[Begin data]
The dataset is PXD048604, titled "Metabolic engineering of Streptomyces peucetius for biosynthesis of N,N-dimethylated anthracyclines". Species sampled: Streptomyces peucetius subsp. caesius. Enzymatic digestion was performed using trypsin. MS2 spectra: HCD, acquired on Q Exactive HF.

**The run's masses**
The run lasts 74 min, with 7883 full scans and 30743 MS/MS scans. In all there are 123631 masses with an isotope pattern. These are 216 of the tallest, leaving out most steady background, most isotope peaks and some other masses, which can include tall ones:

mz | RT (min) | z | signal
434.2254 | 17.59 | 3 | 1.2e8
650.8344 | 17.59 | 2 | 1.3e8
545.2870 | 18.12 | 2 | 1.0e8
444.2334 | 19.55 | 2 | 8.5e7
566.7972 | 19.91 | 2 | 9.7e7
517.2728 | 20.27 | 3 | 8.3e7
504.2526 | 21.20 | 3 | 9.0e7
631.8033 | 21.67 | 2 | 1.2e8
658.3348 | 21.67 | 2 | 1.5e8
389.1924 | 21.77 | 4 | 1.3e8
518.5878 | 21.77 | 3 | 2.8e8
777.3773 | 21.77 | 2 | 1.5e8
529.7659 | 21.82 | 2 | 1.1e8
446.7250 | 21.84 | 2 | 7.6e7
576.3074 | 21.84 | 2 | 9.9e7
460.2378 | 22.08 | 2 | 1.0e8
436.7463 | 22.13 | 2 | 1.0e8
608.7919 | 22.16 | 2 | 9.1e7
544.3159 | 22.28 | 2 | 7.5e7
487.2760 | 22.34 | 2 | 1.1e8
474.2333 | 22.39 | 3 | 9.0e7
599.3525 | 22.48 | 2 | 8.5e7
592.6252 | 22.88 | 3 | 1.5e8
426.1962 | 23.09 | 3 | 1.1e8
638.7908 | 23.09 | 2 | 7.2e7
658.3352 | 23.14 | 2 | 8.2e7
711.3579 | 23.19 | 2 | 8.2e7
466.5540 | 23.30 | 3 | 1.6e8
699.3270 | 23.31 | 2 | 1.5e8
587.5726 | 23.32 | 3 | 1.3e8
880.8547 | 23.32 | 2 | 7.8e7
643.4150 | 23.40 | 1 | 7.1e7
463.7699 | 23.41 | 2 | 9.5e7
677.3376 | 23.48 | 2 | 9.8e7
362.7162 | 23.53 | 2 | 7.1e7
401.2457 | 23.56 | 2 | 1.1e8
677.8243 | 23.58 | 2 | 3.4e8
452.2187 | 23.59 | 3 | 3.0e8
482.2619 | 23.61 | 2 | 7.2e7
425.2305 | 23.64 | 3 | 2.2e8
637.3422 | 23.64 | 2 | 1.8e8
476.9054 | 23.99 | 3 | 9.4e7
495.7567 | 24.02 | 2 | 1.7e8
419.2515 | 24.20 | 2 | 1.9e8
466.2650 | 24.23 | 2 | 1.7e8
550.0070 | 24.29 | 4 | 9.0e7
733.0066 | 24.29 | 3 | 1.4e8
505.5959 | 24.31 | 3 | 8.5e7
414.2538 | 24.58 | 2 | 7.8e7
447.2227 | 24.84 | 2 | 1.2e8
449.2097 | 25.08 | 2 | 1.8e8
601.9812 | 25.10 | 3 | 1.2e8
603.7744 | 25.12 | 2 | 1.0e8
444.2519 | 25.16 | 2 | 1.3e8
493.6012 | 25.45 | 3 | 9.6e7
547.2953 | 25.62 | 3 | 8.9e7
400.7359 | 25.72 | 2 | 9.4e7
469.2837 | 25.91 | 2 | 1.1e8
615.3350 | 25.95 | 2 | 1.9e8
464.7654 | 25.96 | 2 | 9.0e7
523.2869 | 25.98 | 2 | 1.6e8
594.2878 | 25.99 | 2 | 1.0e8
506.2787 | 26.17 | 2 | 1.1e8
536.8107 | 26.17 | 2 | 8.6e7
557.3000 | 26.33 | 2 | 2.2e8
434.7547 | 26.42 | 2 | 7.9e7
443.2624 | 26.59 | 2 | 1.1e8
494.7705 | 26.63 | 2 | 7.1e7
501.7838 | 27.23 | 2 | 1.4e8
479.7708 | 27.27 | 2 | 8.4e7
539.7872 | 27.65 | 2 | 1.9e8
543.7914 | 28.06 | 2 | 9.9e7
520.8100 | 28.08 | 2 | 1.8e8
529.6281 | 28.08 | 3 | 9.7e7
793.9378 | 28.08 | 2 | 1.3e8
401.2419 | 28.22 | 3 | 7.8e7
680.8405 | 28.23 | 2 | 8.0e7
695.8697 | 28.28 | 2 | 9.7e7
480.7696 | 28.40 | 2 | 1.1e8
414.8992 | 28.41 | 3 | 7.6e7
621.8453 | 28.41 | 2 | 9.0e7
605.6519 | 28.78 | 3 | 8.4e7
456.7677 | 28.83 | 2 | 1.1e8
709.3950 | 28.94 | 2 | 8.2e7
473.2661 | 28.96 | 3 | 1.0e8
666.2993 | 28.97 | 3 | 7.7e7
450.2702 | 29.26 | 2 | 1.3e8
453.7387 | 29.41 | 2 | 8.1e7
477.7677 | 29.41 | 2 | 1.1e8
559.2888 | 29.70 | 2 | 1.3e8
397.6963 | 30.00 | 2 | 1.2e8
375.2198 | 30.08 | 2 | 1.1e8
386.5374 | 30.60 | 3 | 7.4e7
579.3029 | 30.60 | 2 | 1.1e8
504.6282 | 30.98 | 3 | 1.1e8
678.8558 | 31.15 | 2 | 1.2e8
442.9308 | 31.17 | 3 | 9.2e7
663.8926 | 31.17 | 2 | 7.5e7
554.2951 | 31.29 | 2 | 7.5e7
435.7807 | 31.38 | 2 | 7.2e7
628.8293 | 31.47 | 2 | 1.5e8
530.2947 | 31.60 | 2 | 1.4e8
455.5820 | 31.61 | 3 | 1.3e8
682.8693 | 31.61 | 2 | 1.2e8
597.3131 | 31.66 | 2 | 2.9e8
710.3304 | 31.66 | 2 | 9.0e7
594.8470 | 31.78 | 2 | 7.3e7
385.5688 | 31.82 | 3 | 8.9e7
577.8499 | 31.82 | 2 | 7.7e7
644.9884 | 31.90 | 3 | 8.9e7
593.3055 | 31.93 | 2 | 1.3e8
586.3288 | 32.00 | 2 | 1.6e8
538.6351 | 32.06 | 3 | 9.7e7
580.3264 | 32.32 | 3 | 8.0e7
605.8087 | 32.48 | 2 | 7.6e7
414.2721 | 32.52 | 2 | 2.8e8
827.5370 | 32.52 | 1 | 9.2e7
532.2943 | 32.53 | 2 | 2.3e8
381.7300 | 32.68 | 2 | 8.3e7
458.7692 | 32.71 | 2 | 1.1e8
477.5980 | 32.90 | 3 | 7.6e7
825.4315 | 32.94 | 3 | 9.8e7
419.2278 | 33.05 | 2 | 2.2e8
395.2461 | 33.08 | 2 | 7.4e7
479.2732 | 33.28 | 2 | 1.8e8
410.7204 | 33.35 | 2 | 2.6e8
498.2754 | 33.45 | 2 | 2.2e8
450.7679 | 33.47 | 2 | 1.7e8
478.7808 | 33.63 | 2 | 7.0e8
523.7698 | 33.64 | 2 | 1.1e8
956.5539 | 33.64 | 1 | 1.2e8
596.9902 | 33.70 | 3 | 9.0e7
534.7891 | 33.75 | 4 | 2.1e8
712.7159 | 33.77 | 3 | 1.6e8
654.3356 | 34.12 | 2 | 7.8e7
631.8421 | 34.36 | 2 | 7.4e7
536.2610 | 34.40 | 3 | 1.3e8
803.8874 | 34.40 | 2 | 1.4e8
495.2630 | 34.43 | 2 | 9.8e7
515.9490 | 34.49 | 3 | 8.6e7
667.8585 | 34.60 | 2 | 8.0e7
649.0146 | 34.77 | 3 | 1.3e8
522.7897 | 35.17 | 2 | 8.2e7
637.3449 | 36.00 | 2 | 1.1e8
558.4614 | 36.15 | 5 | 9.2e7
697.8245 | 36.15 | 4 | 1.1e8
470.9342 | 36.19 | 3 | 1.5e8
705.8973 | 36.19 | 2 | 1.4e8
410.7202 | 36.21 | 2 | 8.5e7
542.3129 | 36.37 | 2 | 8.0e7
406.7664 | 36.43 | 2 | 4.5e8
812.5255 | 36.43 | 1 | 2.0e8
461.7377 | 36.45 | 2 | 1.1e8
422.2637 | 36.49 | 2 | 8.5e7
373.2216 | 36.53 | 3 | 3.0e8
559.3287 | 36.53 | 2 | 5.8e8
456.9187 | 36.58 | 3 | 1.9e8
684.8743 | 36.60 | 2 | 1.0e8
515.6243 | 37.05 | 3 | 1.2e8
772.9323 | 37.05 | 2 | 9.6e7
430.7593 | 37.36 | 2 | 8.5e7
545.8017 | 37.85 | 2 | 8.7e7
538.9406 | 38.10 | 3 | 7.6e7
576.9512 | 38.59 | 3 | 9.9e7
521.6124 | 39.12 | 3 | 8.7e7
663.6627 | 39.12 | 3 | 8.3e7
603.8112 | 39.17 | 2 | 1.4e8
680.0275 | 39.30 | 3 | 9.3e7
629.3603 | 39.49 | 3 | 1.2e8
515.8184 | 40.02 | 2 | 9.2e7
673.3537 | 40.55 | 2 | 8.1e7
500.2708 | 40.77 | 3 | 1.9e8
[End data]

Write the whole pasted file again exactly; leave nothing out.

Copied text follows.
The dataset is PXD048604, titled "Metabolic engineering of Streptomyces peucetius for biosynthesis of N,N-dimethylated anthracyclines". Species sampled: Streptomyces peucetius subsp. caesius. Enzymatic digestion was performed using trypsin. MS2 spectra: HCD, acquired on Q Exactive HF.

**The run's masses**
The run lasts 74 min, with 7883 full scans and 30743 MS/MS scans. In all there are 123631 masses with an isotope pattern. These are 216 of the tallest, leaving out most steady background, most isotope peaks and some other masses, which can include tall ones:

mz | RT (min) | z | signal
434.2254 | 17.59 | 3 | 1.2e8
650.8344 | 17.59 | 2 | 1.3e8
545.2870 | 18.12 | 2 | 1.0e8
444.2334 | 19.55 | 2 | 8.5e7
566.7972 | 19.91 | 2 | 9.7e7
517.2728 | 20.27 | 3 | 8.3e7
504.2526 | 21.20 | 3 | 9.0e7
631.8033 | 21.67 | 2 | 1.2e8
658.3348 | 21.67 | 2 | 1.5e8
389.1924 | 21.77 | 4 | 1.3e8
518.5878 | 21.77 | 3 | 2.8e8
777.3773 | 21.77 | 2 | 1.5e8
529.7659 | 21.82 | 2 | 1.1e8
446.7250 | 21.84 | 2 | 7.6e7
576.3074 | 21.84 | 2 | 9.9e7
460.2378 | 22.08 | 2 | 1.0e8
436.7463 | 22.13 | 2 | 1.0e8
608.7919 | 22.16 | 2 | 9.1e7
544.3159 | 22.28 | 2 | 7.5e7
487.2760 | 22.34 | 2 | 1.1e8
474.2333 | 22.39 | 3 | 9.0e7
599.3525 | 22.48 | 2 | 8.5e7
592.6252 | 22.88 | 3 | 1.5e8
426.1962 | 23.09 | 3 | 1.1e8
638.7908 | 23.09 | 2 | 7.2e7
658.3352 | 23.14 | 2 | 8.2e7
711.3579 | 23.19 | 2 | 8.2e7
466.5540 | 23.30 | 3 | 1.6e8
699.3270 | 23.31 | 2 | 1.5e8
587.5726 | 23.32 | 3 | 1.3e8
880.8547 | 23.32 | 2 | 7.8e7
643.4150 | 23.40 | 1 | 7.1e7
463.7699 | 23.41 | 2 | 9.5e7
677.3376 | 23.48 | 2 | 9.8e7
362.7162 | 23.53 | 2 | 7.1e7
401.2457 | 23.56 | 2 | 1.1e8
677.8243 | 23.58 | 2 | 3.4e8
452.2187 | 23.59 | 3 | 3.0e8
482.2619 | 23.61 | 2 | 7.2e7
425.2305 | 23.64 | 3 | 2.2e8
637.3422 | 23.64 | 2 | 1.8e8
476.9054 | 23.99 | 3 | 9.4e7
495.7567 | 24.02 | 2 | 1.7e8
419.2515 | 24.20 | 2 | 1.9e8
466.2650 | 24.23 | 2 | 1.7e8
550.0070 | 24.29 | 4 | 9.0e7
733.0066 | 24.29 | 3 | 1.4e8
505.5959 | 24.31 | 3 | 8.5e7
414.2538 | 24.58 | 2 | 7.8e7
447.2227 | 24.84 | 2 | 1.2e8
449.2097 | 25.08 | 2 | 1.8e8
601.9812 | 25.10 | 3 | 1.2e8
603.7744 | 25.12 | 2 | 1.0e8
444.2519 | 25.16 | 2 | 1.3e8
493.6012 | 25.45 | 3 | 9.6e7
547.2953 | 25.62 | 3 | 8.9e7
400.7359 | 25.72 | 2 | 9.4e7
469.2837 | 25.91 | 2 | 1.1e8
615.3350 | 25.95 | 2 | 1.9e8
464.7654 | 25.96 | 2 | 9.0e7
523.2869 | 25.98 | 2 | 1.6e8
594.2878 | 25.99 | 2 | 1.0e8
506.2787 | 26.17 | 2 | 1.1e8
536.8107 | 26.17 | 2 | 8.6e7
557.3000 | 26.33 | 2 | 2.2e8
434.7547 | 26.42 | 2 | 7.9e7
443.2624 | 26.59 | 2 | 1.1e8
494.7705 | 26.63 | 2 | 7.1e7
501.7838 | 27.23 | 2 | 1.4e8
479.7708 | 27.27 | 2 | 8.4e7
539.7872 | 27.65 | 2 | 1.9e8
543.7914 | 28.06 | 2 | 9.9e7
520.8100 | 28.08 | 2 | 1.8e8
529.6281 | 28.08 | 3 | 9.7e7
793.9378 | 28.08 | 2 | 1.3e8
401.2419 | 28.22 | 3 | 7.8e7
680.8405 | 28.23 | 2 | 8.0e7
695.8697 | 28.28 | 2 | 9.7e7
480.7696 | 28.40 | 2 | 1.1e8
414.8992 | 28.41 | 3 | 7.6e7
621.8453 | 28.41 | 2 | 9.0e7
605.6519 | 28.78 | 3 | 8.4e7
456.7677 | 28.83 | 2 | 1.1e8
709.3950 | 28.94 | 2 | 8.2e7
473.2661 | 28.96 | 3 | 1.0e8
666.2993 | 28.97 | 3 | 7.7e7
450.2702 | 29.26 | 2 | 1.3e8
453.7387 | 29.41 | 2 | 8.1e7
477.7677 | 29.41 | 2 | 1.1e8
559.2888 | 29.70 | 2 | 1.3e8
397.6963 | 30.00 | 2 | 1.2e8
375.2198 | 30.08 | 2 | 1.1e8
386.5374 | 30.60 | 3 | 7.4e7
579.3029 | 30.60 | 2 | 1.1e8
504.6282 | 30.98 | 3 | 1.1e8
678.8558 | 31.15 | 2 | 1.2e8
442.9308 | 31.17 | 3 | 9.2e7
663.8926 | 31.17 | 2 | 7.5e7
554.2951 | 31.29 | 2 | 7.5e7
435.7807 | 31.38 | 2 | 7.2e7
628.8293 | 31.47 | 2 | 1.5e8
530.2947 | 31.60 | 2 | 1.4e8
455.5820 | 31.61 | 3 | 1.3e8
682.8693 | 31.61 | 2 | 1.2e8
597.3131 | 31.66 | 2 | 2.9e8
710.3304 | 31.66 | 2 | 9.0e7
594.8470 | 31.78 | 2 | 7.3e7
385.5688 | 31.82 | 3 | 8.9e7
577.8499 | 31.82 | 2 | 7.7e7
644.9884 | 31.90 | 3 | 8.9e7
593.3055 | 31.93 | 2 | 1.3e8
586.3288 | 32.00 | 2 | 1.6e8
538.6351 | 32.06 | 3 | 9.7e7
580.3264 | 32.32 | 3 | 8.0e7
605.8087 | 32.48 | 2 | 7.6e7
414.2721 | 32.52 | 2 | 2.8e8
827.5370 | 32.52 | 1 | 9.2e7
532.2943 | 32.53 | 2 | 2.3e8
381.7300 | 32.68 | 2 | 8.3e7
458.7692 | 32.71 | 2 | 1.1e8
477.5980 | 32.90 | 3 | 7.6e7
825.4315 | 32.94 | 3 | 9.8e7
419.2278 | 33.05 | 2 | 2.2e8
395.2461 | 33.08 | 2 | 7.4e7
479.2732 | 33.28 | 2 | 1.8e8
410.7204 | 33.35 | 2 | 2.6e8
498.2754 | 33.45 | 2 | 2.2e8
450.7679 | 33.47 | 2 | 1.7e8
478.7808 | 33.63 | 2 | 7.0e8
523.7698 | 33.64 | 2 | 1.1e8
956.5539 | 33.64 | 1 | 1.2e8
596.9902 | 33.70 | 3 | 9.0e7
534.7891 | 33.75 | 4 | 2.1e8
712.7159 | 33.77 | 3 | 1.6e8
654.3356 | 34.12 | 2 | 7.8e7
631.8421 | 34.36 | 2 | 7.4e7
536.2610 | 34.40 | 3 | 1.3e8
803.8874 | 34.40 | 2 | 1.4e8
495.2630 | 34.43 | 2 | 9.8e7
515.9490 | 34.49 | 3 | 8.6e7
667.8585 | 34.60 | 2 | 8.0e7
649.0146 | 34.77 | 3 | 1.3e8
522.7897 | 35.17 | 2 | 8.2e7
637.3449 | 36.00 | 2 | 1.1e8
558.4614 | 36.15 | 5 | 9.2e7
697.8245 | 36.15 | 4 | 1.1e8
470.9342 | 36.19 | 3 | 1.5e8
705.8973 | 36.19 | 2 | 1.4e8
410.7202 | 36.21 | 2 | 8.5e7
542.3129 | 36.37 | 2 | 8.0e7
406.7664 | 36.43 | 2 | 4.5e8
812.5255 | 36.43 | 1 | 2.0e8
461.7377 | 36.45 | 2 | 1.1e8
422.2637 | 36.49 | 2 | 8.5e7
373.2216 | 36.53 | 3 | 3.0e8
559.3287 | 36.53 | 2 | 5.8e8
456.9187 | 36.58 | 3 | 1.9e8
684.8743 | 36.60 | 2 | 1.0e8
515.6243 | 37.05 | 3 | 1.2e8
772.9323 | 37.05 | 2 | 9.6e7
430.7593 | 37.36 | 2 | 8.5e7
545.8017 | 37.85 | 2 | 8.7e7
538.9406 | 38.10 | 3 | 7.6e7
576.9512 | 38.59 | 3 | 9.9e7
521.6124 | 39.12 | 3 | 8.7e7
663.6627 | 39.12 | 3 | 8.3e7
603.8112 | 39.17 | 2 | 1.4e8
680.0275 | 39.30 | 3 | 9.3e7
629.3603 | 39.49 | 3 | 1.2e8
515.8184 | 40.02 | 2 | 9.2e7
673.3537 | 40.55 | 2 | 8.1e7
500.2708 | 40.77 | 3 | 1.9e8